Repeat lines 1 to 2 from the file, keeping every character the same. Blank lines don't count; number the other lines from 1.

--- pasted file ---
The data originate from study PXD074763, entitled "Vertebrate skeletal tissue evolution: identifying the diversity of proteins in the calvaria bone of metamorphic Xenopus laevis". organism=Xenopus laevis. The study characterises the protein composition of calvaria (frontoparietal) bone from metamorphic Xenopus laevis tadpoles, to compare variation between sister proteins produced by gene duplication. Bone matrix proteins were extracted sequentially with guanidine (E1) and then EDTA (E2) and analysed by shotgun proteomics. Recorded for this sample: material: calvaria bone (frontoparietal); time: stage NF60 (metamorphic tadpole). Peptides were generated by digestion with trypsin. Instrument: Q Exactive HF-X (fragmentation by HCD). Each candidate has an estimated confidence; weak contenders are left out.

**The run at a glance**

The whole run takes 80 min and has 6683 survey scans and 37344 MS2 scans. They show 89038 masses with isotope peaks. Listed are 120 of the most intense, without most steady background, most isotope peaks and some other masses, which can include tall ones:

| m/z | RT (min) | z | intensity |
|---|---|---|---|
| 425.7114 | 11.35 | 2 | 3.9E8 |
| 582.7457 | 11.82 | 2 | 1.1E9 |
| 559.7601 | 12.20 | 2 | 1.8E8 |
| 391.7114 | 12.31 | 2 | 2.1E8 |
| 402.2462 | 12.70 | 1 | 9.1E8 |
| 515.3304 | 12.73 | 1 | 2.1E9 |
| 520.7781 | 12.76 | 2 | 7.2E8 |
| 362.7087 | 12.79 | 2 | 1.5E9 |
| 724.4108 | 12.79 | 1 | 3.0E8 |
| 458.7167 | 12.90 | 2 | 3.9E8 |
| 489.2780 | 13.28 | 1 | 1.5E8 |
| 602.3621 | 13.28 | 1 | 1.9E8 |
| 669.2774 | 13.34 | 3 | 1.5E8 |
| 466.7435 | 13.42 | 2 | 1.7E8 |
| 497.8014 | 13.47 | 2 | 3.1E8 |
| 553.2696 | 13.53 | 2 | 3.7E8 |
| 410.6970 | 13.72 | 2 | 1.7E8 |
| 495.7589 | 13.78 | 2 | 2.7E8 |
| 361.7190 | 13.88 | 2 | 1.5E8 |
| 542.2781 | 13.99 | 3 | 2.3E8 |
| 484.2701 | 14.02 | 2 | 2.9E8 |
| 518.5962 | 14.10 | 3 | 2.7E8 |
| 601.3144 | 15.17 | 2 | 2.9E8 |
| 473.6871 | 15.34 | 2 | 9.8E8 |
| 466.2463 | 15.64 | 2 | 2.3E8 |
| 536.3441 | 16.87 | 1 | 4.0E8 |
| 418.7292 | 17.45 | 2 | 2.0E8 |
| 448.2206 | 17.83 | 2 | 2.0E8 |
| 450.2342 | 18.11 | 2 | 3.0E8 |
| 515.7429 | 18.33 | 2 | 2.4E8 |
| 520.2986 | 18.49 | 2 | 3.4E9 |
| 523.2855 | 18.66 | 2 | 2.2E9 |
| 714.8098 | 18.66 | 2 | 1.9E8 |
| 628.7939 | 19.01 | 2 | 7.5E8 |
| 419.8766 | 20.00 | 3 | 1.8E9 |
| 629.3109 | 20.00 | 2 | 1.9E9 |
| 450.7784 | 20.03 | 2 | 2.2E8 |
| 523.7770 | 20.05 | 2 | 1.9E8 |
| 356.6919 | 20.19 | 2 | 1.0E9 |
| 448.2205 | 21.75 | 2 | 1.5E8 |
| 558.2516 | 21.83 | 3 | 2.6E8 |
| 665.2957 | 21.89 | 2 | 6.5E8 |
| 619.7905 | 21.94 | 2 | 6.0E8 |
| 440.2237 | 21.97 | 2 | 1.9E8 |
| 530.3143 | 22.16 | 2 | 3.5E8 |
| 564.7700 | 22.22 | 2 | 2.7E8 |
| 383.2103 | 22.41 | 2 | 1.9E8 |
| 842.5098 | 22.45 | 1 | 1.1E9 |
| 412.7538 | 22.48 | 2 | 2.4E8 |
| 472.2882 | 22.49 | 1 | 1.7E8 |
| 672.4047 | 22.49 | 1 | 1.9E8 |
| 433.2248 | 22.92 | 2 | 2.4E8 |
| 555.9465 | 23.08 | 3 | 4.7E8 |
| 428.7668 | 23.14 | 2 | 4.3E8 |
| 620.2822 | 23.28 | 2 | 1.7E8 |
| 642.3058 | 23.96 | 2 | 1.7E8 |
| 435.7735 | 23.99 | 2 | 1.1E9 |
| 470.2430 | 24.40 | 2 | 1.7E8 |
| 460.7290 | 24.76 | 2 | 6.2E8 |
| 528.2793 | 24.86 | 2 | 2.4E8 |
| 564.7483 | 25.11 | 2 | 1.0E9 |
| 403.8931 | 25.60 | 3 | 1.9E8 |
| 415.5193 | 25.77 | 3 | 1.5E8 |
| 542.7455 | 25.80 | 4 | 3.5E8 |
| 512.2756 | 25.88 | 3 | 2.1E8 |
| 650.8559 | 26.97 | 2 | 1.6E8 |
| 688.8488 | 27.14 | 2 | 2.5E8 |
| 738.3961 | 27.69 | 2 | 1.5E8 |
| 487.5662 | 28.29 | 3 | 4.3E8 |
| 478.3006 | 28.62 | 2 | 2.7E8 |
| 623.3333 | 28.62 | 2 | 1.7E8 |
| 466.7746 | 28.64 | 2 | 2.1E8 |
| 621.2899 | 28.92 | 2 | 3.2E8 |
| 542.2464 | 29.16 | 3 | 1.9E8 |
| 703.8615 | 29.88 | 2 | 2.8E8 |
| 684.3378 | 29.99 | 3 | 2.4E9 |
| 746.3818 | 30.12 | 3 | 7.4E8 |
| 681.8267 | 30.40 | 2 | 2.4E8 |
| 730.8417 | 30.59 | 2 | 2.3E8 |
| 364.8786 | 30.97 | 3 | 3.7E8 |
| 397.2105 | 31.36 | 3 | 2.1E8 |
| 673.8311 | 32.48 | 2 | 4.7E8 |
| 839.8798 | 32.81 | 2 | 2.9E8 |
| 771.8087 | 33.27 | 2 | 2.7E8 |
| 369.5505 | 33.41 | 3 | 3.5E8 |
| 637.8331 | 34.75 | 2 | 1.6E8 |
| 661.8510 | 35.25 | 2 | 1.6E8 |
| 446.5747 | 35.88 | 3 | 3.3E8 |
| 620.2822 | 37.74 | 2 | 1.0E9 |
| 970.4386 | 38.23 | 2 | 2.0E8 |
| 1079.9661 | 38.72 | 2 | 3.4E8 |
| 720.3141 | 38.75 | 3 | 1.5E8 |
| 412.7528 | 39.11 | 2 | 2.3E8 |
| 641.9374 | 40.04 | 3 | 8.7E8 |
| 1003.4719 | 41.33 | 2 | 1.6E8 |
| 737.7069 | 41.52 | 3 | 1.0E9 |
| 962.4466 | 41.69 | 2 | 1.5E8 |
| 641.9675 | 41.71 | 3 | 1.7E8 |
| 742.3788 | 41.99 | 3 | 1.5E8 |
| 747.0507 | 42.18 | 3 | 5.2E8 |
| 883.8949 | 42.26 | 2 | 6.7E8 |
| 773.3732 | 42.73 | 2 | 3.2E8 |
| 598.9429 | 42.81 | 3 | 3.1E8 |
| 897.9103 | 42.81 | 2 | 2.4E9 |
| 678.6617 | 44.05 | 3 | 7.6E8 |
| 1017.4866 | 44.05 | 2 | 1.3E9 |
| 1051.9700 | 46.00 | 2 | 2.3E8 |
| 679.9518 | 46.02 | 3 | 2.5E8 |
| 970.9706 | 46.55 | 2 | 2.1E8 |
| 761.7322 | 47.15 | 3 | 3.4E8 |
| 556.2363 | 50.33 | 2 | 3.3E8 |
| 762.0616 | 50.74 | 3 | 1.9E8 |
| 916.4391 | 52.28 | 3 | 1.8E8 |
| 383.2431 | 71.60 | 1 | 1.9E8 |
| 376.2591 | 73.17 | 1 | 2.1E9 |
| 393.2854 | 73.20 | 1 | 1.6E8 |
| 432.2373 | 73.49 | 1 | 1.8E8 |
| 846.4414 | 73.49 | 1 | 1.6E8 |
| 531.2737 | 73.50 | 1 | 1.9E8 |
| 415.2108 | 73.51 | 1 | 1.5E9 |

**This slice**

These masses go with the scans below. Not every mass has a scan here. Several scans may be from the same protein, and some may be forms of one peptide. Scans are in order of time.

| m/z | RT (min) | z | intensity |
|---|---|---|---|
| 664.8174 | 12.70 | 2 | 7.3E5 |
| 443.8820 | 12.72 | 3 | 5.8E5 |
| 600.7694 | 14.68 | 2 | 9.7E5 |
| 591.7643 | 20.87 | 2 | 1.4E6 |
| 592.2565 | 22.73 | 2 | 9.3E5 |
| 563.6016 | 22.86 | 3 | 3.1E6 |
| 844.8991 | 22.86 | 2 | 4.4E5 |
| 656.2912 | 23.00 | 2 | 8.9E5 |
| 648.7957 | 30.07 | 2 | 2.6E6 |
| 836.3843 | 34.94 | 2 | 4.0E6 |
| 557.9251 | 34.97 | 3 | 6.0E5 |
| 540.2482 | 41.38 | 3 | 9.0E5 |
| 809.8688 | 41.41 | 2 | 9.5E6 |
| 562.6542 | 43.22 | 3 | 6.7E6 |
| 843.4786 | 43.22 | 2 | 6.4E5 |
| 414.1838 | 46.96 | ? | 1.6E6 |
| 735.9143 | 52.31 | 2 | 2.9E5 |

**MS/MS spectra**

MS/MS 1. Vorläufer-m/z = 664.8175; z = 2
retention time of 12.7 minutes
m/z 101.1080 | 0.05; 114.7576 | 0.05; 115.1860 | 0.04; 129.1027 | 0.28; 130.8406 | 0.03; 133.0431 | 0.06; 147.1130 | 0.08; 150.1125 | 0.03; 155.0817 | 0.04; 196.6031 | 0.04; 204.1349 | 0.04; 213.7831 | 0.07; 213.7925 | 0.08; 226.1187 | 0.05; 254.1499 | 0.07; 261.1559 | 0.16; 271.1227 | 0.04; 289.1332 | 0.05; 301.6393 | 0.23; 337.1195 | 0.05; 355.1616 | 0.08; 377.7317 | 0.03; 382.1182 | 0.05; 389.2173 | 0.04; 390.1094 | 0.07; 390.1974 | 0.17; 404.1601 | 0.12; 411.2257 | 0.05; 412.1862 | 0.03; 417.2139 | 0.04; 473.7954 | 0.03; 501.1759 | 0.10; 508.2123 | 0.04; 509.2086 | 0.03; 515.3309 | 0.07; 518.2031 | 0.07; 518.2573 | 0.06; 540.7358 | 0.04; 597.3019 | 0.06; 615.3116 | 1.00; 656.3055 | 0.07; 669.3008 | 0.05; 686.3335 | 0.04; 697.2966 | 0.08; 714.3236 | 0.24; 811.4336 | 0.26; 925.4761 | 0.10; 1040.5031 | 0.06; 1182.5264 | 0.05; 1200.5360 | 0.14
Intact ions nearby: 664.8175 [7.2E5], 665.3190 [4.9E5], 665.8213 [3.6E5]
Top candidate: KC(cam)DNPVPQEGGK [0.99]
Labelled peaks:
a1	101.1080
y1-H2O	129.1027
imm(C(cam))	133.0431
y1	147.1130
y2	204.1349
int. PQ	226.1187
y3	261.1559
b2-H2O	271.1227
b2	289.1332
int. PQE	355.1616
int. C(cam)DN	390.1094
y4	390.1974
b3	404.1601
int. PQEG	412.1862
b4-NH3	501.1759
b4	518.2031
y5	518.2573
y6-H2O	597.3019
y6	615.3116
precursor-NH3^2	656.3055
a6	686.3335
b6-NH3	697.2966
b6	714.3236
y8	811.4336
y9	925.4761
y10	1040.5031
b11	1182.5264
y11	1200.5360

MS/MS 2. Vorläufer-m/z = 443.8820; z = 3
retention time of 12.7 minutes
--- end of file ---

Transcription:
The data originate from study PXD074763, entitled "Vertebrate skeletal tissue evolution: identifying the diversity of proteins in the calvaria bone of metamorphic Xenopus laevis". organism=Xenopus laevis. The study characterises the protein composition of calvaria (frontoparietal) bone from metamorphic Xenopus laevis tadpoles, to compare variation between sister proteins produced by gene duplication. Bone matrix proteins were extracted sequentially with guanidine (E1) and then EDTA (E2) and analysed by shotgun proteomics. Recorded for this sample: material: calvaria bone (frontoparietal); time: stage NF60 (metamorphic tadpole). Peptides were generated by digestion with trypsin. Instrument: Q Exactive HF-X (fragmentation by HCD). Each candidate has an estimated confidence; weak contenders are left out.

**The run at a glance**